Does Medicare Cover Chiropractic Care?
Medicare Part B medical insurance will cover chiropractic manipulation of the spine if it is medically necessary and only if one or more of the bones in your spine have slipped out of position. You are still responsible for your deductible and 20% of the Medicare-approved cost.
- Written by Terry Turner
Senior Financial Writer and Financial Wellness Facilitator
Terry Turner has more than 35 years of journalism experience, including covering benefits, spending and congressional action on federal programs such as Social Security and Medicare. He is a Certified Financial Wellness Facilitator through the National Wellness Institute and the Foundation for Financial Wellness and a member of the Association for Financial Counseling & Planning Education (AFCPE®).Read More
- Edited ByMatt Mauney
Matt Mauney is an award-winning journalist, editor, writer and content strategist with more than 15 years of professional experience working for nationally recognized newspapers and digital brands. He has contributed content for ChicagoTribune.com, LATimes.com, The Hill and the American Cancer Society, and he was part of the Orlando Sentinel digital staff that was named a Pulitzer Prize finalist in 2017.Read More
- Published: August 25, 2020
- Updated: January 17, 2023
- 3 min read time
- This page features 8 Cited Research Articles
- Edited By
- Medicare only pays for one type of chiropractic procedure: spinal manipulation for subluxation. Medicare will pay 80% of the cost if a doctor determines it’s a medically necessary procedure.
- A Medigap policy can help cover your 20% share of the treatment cost that Original Medicare does not cover.
- Select Medicare Advantage plans may cover additional chiropractic services not covered by Original Medicare.
What Is Chiropractic Care?
Chiropractic care is a form of alternative medicine that focuses on the proper alignment of the body’s musculoskeletal system — the structure of your muscles and skeleton — to heal a condition without surgery or medication.
Much of chiropractic care is focused on the spine and is applied as an alternative means of providing pain relief in the back, joints, bones, muscles and other tissue or skeletal structures in the body.
Chiropractors generally have a four-year undergraduate degree and four years of chiropractic college. They use hands-on procedures to manipulate bones in the spine or joints to reduce pain and improve movement or mobility.
Chiropractic care is often used following tissue damage caused by falls, stress, overexertion, accidents or even lack of back support while sitting.
Will Medicare Cover Your Chiropractor?
Medicare only pays for one type of chiropractic procedure and only if it’s used to treat a condition called subluxation — when one or more of the vertebrae in your spine are out of position. Medicare Part B will cover manual manipulation of your spine if a doctor determines it’s medically necessary.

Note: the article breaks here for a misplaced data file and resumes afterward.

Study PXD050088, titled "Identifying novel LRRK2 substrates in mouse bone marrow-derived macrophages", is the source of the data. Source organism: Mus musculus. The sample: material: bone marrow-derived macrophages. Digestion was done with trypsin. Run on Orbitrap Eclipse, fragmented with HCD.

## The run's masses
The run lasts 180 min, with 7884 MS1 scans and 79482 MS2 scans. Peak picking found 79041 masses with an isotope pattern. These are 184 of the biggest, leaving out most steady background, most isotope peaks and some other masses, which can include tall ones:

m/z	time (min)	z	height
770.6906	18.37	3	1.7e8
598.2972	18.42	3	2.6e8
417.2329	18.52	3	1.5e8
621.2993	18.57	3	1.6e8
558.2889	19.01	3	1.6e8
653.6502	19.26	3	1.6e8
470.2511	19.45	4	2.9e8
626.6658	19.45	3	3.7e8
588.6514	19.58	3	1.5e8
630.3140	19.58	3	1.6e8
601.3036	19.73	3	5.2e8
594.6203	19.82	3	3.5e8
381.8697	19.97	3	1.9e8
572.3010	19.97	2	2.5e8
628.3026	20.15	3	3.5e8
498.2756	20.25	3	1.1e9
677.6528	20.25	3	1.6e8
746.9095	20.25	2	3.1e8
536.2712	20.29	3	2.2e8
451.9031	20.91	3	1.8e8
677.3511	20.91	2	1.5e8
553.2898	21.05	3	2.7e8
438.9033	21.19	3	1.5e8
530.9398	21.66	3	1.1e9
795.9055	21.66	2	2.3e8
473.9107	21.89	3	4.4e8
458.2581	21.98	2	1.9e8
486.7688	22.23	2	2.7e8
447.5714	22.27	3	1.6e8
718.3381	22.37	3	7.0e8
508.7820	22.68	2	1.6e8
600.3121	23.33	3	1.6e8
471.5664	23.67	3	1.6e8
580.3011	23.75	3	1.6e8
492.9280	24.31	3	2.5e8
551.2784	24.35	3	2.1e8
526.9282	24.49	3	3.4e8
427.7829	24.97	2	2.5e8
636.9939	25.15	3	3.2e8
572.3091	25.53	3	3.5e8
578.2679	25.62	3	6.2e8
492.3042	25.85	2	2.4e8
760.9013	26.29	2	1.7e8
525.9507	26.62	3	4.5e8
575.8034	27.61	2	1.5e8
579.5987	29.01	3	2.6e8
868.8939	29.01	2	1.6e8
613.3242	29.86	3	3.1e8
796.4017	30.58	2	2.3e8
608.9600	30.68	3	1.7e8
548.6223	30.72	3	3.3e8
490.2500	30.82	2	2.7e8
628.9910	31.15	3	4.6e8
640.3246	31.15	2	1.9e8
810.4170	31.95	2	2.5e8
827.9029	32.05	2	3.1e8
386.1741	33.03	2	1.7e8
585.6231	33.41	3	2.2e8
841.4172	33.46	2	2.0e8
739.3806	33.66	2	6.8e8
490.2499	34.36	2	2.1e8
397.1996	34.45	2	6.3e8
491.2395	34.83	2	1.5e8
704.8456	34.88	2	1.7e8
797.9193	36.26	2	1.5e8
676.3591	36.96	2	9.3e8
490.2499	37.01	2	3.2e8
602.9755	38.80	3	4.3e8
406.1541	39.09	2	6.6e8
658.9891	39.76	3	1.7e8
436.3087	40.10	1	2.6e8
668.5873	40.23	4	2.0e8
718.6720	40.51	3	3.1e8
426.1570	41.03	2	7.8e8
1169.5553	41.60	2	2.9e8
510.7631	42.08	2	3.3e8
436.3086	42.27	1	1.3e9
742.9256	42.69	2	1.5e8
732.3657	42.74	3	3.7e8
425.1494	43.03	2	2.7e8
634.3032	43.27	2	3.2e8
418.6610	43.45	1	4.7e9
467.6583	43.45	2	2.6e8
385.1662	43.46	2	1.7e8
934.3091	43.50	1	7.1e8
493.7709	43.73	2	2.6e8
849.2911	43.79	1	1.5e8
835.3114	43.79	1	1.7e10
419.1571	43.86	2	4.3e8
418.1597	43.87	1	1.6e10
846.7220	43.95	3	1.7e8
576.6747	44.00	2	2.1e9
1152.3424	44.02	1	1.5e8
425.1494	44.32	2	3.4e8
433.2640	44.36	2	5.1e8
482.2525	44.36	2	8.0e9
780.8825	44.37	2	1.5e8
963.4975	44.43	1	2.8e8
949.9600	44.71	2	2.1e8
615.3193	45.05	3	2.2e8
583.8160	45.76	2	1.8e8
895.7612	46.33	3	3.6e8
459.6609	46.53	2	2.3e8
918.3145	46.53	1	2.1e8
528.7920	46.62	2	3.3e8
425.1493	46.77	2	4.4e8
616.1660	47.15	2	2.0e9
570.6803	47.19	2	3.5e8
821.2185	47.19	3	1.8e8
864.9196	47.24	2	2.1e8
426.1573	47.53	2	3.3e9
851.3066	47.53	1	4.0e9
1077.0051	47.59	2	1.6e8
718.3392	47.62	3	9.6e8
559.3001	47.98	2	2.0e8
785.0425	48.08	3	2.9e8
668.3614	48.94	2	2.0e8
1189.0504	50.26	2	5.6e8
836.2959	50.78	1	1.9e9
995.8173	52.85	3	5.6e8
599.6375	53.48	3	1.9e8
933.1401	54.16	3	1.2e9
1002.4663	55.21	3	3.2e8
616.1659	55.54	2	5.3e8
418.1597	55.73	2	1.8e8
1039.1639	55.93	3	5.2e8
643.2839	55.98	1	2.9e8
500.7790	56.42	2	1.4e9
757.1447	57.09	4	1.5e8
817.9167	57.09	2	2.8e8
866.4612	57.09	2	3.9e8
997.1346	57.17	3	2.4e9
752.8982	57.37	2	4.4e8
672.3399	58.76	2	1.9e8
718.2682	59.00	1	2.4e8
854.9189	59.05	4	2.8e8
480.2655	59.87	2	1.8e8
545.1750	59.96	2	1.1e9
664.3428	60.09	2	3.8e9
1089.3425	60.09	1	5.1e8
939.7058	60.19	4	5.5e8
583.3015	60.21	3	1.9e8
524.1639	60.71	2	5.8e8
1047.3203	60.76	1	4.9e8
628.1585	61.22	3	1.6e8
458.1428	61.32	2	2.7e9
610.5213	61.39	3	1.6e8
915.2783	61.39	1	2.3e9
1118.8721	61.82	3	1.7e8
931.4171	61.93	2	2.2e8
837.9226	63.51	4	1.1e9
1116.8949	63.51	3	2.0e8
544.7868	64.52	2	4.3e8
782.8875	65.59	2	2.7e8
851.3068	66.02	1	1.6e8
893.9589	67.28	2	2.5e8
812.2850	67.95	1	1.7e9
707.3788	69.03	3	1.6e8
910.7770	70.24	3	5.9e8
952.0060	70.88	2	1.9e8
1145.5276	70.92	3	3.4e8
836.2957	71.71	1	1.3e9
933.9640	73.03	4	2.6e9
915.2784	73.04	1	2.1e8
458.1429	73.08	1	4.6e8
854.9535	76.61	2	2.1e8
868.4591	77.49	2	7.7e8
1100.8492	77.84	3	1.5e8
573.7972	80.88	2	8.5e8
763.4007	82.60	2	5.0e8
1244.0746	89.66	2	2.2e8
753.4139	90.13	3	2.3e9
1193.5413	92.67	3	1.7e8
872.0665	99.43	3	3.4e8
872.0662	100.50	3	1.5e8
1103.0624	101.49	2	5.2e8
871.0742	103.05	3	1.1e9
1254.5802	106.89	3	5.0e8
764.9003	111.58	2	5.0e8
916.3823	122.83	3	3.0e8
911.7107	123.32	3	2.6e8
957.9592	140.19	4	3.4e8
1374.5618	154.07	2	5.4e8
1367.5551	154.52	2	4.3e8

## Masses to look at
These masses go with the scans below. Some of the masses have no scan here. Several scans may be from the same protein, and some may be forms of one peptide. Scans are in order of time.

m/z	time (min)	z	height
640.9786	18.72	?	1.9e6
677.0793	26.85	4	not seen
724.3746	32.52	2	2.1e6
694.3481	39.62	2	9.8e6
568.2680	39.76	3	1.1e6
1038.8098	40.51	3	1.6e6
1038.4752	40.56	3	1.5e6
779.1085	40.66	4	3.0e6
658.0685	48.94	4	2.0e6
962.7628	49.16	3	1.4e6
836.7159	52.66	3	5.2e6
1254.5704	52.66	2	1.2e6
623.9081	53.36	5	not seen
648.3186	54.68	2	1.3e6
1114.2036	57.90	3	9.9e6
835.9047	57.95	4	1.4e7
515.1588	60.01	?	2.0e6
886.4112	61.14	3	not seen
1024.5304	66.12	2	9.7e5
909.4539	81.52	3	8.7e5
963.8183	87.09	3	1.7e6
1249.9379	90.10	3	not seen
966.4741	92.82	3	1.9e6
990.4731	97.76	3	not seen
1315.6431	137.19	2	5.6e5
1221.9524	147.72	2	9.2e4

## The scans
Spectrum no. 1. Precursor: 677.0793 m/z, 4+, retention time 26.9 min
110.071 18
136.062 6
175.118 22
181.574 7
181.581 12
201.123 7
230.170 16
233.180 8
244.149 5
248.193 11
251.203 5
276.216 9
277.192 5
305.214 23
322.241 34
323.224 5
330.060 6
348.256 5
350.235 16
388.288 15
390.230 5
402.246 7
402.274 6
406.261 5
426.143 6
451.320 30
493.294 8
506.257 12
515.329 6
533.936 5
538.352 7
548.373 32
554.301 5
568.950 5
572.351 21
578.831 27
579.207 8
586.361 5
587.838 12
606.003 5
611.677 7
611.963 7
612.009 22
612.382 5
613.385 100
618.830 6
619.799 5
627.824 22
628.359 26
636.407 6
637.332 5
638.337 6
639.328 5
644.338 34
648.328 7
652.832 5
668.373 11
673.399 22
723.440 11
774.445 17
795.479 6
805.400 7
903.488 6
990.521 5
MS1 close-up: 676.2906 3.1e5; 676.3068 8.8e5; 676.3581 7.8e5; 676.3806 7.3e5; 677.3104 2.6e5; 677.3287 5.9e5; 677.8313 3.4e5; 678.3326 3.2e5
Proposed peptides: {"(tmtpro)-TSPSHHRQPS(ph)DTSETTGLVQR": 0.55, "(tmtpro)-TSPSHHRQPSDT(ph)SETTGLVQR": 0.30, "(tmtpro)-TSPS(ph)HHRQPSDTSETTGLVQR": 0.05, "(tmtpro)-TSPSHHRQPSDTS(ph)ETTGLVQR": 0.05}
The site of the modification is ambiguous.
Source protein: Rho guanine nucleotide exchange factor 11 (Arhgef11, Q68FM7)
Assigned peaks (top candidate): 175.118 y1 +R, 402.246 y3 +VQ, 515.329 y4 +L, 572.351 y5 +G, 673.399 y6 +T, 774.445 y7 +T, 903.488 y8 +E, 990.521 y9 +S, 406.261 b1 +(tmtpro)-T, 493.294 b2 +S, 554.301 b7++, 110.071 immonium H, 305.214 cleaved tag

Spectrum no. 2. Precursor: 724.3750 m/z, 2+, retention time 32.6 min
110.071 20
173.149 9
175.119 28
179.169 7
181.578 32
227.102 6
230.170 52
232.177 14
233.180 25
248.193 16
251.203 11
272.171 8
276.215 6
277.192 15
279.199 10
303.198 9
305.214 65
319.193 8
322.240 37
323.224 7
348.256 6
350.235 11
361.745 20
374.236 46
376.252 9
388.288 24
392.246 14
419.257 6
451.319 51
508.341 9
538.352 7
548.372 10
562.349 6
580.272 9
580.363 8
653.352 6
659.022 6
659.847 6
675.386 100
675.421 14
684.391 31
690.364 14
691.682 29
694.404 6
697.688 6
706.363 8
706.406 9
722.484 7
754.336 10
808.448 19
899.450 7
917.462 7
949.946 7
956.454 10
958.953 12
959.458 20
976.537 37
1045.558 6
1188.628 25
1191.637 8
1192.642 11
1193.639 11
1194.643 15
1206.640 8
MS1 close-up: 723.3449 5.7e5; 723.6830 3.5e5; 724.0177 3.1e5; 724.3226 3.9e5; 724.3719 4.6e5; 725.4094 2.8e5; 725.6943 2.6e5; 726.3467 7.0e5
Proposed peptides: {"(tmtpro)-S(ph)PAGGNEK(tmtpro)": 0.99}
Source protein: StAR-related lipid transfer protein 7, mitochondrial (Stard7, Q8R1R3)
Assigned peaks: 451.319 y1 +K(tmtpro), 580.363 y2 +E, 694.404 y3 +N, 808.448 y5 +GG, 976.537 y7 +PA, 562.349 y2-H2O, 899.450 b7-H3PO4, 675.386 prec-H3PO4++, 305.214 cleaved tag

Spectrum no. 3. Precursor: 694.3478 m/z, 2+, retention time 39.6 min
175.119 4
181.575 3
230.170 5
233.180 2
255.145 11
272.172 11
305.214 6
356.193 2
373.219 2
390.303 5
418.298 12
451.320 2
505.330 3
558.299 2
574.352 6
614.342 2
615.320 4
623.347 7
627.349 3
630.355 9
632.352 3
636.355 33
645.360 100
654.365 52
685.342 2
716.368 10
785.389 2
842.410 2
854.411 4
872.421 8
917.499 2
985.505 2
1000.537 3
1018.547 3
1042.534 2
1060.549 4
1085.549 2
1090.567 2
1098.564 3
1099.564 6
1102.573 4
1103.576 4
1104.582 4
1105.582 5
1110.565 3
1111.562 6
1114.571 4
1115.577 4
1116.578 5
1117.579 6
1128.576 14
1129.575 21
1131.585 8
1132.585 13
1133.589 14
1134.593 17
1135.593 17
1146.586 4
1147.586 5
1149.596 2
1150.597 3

In these cases, Medicare will pay 80% of the Medicare-approved cost of the procedure. You will be responsible for the remaining 20% of the bill after paying your Part B deductible — $226 in 2023.
Does Medicare Advantage Cover Chiropractic Care?
Some Medicare Advantage plans may cover additional chiropractic services not covered by Medicare Part B.
Medicare Advantage plans are sold by private insurers. They are required to cover everything that Original Medicare covers. So they will cover medically necessary spinal manipulation for subluxation just like Medicare Part B.
But Medicare Advantage plans are allowed to provide additional coverage for other treatments. Each plan differs in what it covers, so you should check with your plan’s administrator or agent to find out if a procedure is covered.
Chiropractic Care with Medigap Plans
If you have Original Medicare and have chiropractic treatments, a Medigap policy will cover your 20% share of the treatment cost.
Medigap is a Medicare supplemental insurance that helps cover your out-of-pocket costs with Original Medicare.
It can help pay for your coinsurance and copayments and, for some people with certain Medigap policies, it can help with deductibles.
Medigap plans sold to new enrollees with Medicare effective Jan. 1, 2020, are not allowed to cover the Medicare Part B deductible.
The deductible was $203 in 2021 and is $226 in 2023. You’d have to pay that deductible for Part B medical services on top of your 20% share of treatment cost.
8 Cited Research Articles
- Palmer College of Chiropractic. (2022, August 18). Chiropractors Change Lives. Retrieved from https://www.palmer.edu/about-palmer/chiropractic-profession/
- U.S. Centers for Medicare & Medicaid Services. (2022). Chiropractic Services. Retrieved from https://www.medicare.gov/coverage/chiropractic-services
- U.S. Centers for Medicare & Medicaid Services. (2020, November 6). 2021 Medicare Parts A and B Premiums and Deductibles. Retrieved from https://www.cms.gov/newsroom/fact-sheets/2021-medicare-parts-b-premiums-and-deductibles
- AARP. (2020). Does Medicare Cover Chiropractic Services? Retrieved from https://www.aarp.org/health/medicare-qa-tool/does-medicare-cover-chiropractic-care/
- U.S. Centers for Medicare & Medicaid Services. (). Misinformation Regarding Chiropractic Services. Retrieved from https://www.cms.gov/Outreach-and-Education/Medicare-Learning-Network-MLN/MLNMattersArticles/Downloads/se1601.pdf
- Medical News Today. (n.d.). Does Medicare Cover Chiropractic? Retrieved from https://www.medicalnewstoday.com/articles/does-medicare-cover-chiropractic
- U.S. Centers for Medicare & Medicaid Services. (n.d.). What’s Medicare Supplement Insurance (Medigap)? Retrieved from https://www.medicare.gov/supplements-other-insurance/whats-medicare-supplement-insurance-medigap
- Association of Chiropractic Colleges. (n.d.). What Is Chiropractic? Retrieved from https://www.chirocolleges.org/what-is-chiropractic-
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